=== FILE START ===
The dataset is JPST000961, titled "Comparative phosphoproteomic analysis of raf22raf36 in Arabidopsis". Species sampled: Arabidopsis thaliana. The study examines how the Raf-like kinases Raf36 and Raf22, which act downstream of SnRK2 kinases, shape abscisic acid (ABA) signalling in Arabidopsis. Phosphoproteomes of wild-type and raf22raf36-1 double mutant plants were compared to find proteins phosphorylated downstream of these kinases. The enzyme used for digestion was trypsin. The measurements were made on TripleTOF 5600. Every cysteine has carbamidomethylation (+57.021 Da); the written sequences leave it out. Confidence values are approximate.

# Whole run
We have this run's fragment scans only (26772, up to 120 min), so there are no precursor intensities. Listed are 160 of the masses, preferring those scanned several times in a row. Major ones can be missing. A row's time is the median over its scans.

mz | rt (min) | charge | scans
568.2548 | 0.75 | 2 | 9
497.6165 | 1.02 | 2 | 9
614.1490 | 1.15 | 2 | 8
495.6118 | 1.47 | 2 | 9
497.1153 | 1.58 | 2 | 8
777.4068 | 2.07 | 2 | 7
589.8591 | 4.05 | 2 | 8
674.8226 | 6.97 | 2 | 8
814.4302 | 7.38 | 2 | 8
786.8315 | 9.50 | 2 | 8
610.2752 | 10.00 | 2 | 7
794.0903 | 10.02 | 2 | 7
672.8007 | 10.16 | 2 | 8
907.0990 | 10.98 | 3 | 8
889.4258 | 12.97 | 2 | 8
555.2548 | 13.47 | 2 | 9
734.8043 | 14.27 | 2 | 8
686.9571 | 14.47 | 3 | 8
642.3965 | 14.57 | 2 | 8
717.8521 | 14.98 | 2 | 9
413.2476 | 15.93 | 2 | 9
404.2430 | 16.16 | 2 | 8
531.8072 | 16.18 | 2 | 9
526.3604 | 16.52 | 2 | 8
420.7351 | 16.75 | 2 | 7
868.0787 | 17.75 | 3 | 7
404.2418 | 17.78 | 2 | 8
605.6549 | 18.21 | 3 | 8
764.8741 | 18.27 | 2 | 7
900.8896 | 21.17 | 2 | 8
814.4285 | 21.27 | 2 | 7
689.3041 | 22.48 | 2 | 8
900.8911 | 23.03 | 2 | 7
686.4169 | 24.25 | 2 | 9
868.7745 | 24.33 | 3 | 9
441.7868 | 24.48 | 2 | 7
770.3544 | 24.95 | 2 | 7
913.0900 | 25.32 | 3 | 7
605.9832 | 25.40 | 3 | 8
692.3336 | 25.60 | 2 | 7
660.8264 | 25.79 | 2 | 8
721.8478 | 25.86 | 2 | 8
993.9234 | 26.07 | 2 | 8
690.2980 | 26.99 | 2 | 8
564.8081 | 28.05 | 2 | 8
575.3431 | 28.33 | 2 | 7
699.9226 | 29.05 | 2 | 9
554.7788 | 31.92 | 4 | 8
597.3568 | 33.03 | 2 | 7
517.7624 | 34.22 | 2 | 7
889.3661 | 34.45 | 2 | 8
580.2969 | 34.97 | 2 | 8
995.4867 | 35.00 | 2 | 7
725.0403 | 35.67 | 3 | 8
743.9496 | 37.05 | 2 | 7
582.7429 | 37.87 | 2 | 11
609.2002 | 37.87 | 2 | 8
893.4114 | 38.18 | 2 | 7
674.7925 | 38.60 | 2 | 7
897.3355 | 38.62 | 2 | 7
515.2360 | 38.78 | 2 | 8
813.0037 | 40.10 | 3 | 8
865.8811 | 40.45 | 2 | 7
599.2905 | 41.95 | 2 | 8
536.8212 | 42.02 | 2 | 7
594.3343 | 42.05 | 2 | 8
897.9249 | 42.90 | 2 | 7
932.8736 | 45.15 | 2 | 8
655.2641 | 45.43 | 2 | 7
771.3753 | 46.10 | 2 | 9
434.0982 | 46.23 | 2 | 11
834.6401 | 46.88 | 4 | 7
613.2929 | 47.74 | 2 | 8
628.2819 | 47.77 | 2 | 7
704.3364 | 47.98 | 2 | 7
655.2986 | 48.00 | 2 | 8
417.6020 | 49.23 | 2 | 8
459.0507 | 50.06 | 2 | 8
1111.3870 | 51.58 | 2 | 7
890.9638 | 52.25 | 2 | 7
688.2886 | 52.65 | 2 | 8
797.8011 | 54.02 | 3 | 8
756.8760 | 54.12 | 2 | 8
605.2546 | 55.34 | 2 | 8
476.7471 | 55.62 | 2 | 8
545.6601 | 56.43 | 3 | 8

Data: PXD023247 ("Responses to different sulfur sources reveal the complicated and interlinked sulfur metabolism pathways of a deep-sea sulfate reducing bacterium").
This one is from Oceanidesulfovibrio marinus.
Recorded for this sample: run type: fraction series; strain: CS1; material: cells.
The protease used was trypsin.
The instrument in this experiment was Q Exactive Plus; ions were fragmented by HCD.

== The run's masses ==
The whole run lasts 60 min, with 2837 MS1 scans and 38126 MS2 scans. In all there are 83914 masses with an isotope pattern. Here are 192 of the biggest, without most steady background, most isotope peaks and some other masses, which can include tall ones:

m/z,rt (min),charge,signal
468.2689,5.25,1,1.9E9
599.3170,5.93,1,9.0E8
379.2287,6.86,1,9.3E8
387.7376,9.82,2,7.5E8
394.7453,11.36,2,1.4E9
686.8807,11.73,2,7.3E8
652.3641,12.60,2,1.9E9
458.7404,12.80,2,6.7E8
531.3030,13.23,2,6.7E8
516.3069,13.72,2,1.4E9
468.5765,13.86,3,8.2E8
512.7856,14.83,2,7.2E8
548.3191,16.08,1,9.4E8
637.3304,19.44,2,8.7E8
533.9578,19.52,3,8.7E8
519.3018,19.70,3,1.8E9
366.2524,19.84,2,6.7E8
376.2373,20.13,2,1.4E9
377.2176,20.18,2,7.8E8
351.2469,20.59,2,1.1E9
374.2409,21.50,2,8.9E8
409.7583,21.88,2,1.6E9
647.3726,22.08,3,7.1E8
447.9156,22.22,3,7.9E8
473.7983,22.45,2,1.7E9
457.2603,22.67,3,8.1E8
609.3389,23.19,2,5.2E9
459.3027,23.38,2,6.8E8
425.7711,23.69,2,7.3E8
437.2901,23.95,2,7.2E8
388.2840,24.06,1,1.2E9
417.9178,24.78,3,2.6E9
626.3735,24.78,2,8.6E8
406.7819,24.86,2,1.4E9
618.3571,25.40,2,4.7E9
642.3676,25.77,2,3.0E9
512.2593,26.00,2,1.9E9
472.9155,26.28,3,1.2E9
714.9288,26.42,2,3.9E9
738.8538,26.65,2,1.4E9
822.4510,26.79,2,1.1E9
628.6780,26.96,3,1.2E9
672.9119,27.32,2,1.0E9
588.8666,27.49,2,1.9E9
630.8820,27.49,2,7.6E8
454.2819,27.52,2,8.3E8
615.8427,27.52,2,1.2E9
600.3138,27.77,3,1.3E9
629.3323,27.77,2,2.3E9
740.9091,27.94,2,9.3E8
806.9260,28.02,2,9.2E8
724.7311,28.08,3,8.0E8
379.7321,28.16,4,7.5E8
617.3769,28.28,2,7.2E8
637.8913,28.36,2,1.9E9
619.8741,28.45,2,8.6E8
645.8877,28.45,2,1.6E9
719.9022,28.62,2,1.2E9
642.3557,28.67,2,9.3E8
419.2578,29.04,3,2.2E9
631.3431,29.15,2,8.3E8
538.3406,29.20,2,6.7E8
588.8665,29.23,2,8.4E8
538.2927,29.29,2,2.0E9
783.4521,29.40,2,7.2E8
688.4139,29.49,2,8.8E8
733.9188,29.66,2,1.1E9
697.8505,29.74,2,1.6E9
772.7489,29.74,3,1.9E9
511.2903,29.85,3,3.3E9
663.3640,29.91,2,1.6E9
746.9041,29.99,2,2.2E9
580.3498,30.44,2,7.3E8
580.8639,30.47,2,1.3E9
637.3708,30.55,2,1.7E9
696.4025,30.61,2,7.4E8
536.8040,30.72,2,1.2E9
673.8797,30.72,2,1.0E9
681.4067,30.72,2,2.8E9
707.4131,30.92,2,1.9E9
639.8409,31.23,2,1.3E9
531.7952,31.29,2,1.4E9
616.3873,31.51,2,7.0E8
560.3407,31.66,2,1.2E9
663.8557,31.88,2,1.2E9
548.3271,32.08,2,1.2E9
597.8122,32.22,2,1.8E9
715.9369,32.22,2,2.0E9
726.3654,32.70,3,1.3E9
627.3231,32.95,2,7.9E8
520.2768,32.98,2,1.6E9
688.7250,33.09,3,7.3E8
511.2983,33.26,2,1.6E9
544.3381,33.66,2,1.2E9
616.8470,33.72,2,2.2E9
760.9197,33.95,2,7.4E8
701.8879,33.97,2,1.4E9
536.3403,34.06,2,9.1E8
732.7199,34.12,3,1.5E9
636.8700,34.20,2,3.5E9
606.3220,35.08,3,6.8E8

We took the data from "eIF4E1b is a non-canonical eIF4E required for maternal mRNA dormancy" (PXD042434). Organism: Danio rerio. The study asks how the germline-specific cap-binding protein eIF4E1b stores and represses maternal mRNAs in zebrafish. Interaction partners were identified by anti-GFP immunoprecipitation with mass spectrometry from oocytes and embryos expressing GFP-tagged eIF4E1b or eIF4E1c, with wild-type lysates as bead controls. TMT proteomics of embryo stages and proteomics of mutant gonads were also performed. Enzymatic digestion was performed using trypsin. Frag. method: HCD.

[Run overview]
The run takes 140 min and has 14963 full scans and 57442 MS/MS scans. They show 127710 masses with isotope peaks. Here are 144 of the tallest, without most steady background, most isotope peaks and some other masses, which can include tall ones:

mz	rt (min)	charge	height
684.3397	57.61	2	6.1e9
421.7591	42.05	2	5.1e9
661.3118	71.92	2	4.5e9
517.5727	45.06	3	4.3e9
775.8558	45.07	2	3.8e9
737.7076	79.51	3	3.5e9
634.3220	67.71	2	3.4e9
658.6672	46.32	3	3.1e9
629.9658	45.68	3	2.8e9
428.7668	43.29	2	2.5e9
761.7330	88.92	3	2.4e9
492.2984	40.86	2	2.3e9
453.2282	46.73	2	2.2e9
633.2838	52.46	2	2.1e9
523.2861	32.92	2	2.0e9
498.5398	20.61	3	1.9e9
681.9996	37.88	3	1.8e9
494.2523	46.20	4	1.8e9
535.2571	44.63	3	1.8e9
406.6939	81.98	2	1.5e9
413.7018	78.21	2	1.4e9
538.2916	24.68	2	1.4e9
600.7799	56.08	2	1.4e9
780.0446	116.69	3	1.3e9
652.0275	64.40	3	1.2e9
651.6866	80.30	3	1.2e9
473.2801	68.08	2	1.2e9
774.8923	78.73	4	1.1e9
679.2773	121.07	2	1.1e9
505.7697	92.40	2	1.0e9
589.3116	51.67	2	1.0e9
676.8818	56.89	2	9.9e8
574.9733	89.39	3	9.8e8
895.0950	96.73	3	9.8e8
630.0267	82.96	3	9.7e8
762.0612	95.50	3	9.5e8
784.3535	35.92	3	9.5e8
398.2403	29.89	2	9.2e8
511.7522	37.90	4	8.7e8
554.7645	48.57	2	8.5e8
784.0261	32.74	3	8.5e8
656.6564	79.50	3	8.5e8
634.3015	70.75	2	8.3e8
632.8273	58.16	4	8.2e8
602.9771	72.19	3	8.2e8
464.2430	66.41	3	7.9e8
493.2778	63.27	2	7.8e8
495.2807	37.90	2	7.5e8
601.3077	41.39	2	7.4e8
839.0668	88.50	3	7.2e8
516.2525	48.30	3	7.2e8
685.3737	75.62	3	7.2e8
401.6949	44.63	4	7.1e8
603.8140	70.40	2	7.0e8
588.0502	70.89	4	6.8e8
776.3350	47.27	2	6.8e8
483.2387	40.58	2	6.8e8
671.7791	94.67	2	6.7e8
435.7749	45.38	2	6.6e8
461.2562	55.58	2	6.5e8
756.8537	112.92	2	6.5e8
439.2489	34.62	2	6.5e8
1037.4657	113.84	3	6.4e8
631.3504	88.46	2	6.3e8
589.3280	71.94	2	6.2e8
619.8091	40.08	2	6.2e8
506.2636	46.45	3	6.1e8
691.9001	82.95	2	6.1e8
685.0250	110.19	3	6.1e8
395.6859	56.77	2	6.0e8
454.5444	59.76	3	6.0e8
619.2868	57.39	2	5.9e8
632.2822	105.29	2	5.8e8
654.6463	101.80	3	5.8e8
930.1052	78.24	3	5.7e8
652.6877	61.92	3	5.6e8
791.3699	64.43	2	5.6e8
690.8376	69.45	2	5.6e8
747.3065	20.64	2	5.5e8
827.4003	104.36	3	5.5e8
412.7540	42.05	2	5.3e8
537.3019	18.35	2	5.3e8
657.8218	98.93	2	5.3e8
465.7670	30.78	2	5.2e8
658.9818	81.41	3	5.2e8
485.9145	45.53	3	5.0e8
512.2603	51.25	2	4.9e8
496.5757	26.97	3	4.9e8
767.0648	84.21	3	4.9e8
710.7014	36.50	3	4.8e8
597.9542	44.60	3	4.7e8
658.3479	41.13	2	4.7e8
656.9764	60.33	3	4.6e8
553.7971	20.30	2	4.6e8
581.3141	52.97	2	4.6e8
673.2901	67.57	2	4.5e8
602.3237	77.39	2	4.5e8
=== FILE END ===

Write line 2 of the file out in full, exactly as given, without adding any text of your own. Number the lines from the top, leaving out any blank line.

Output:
# Whole run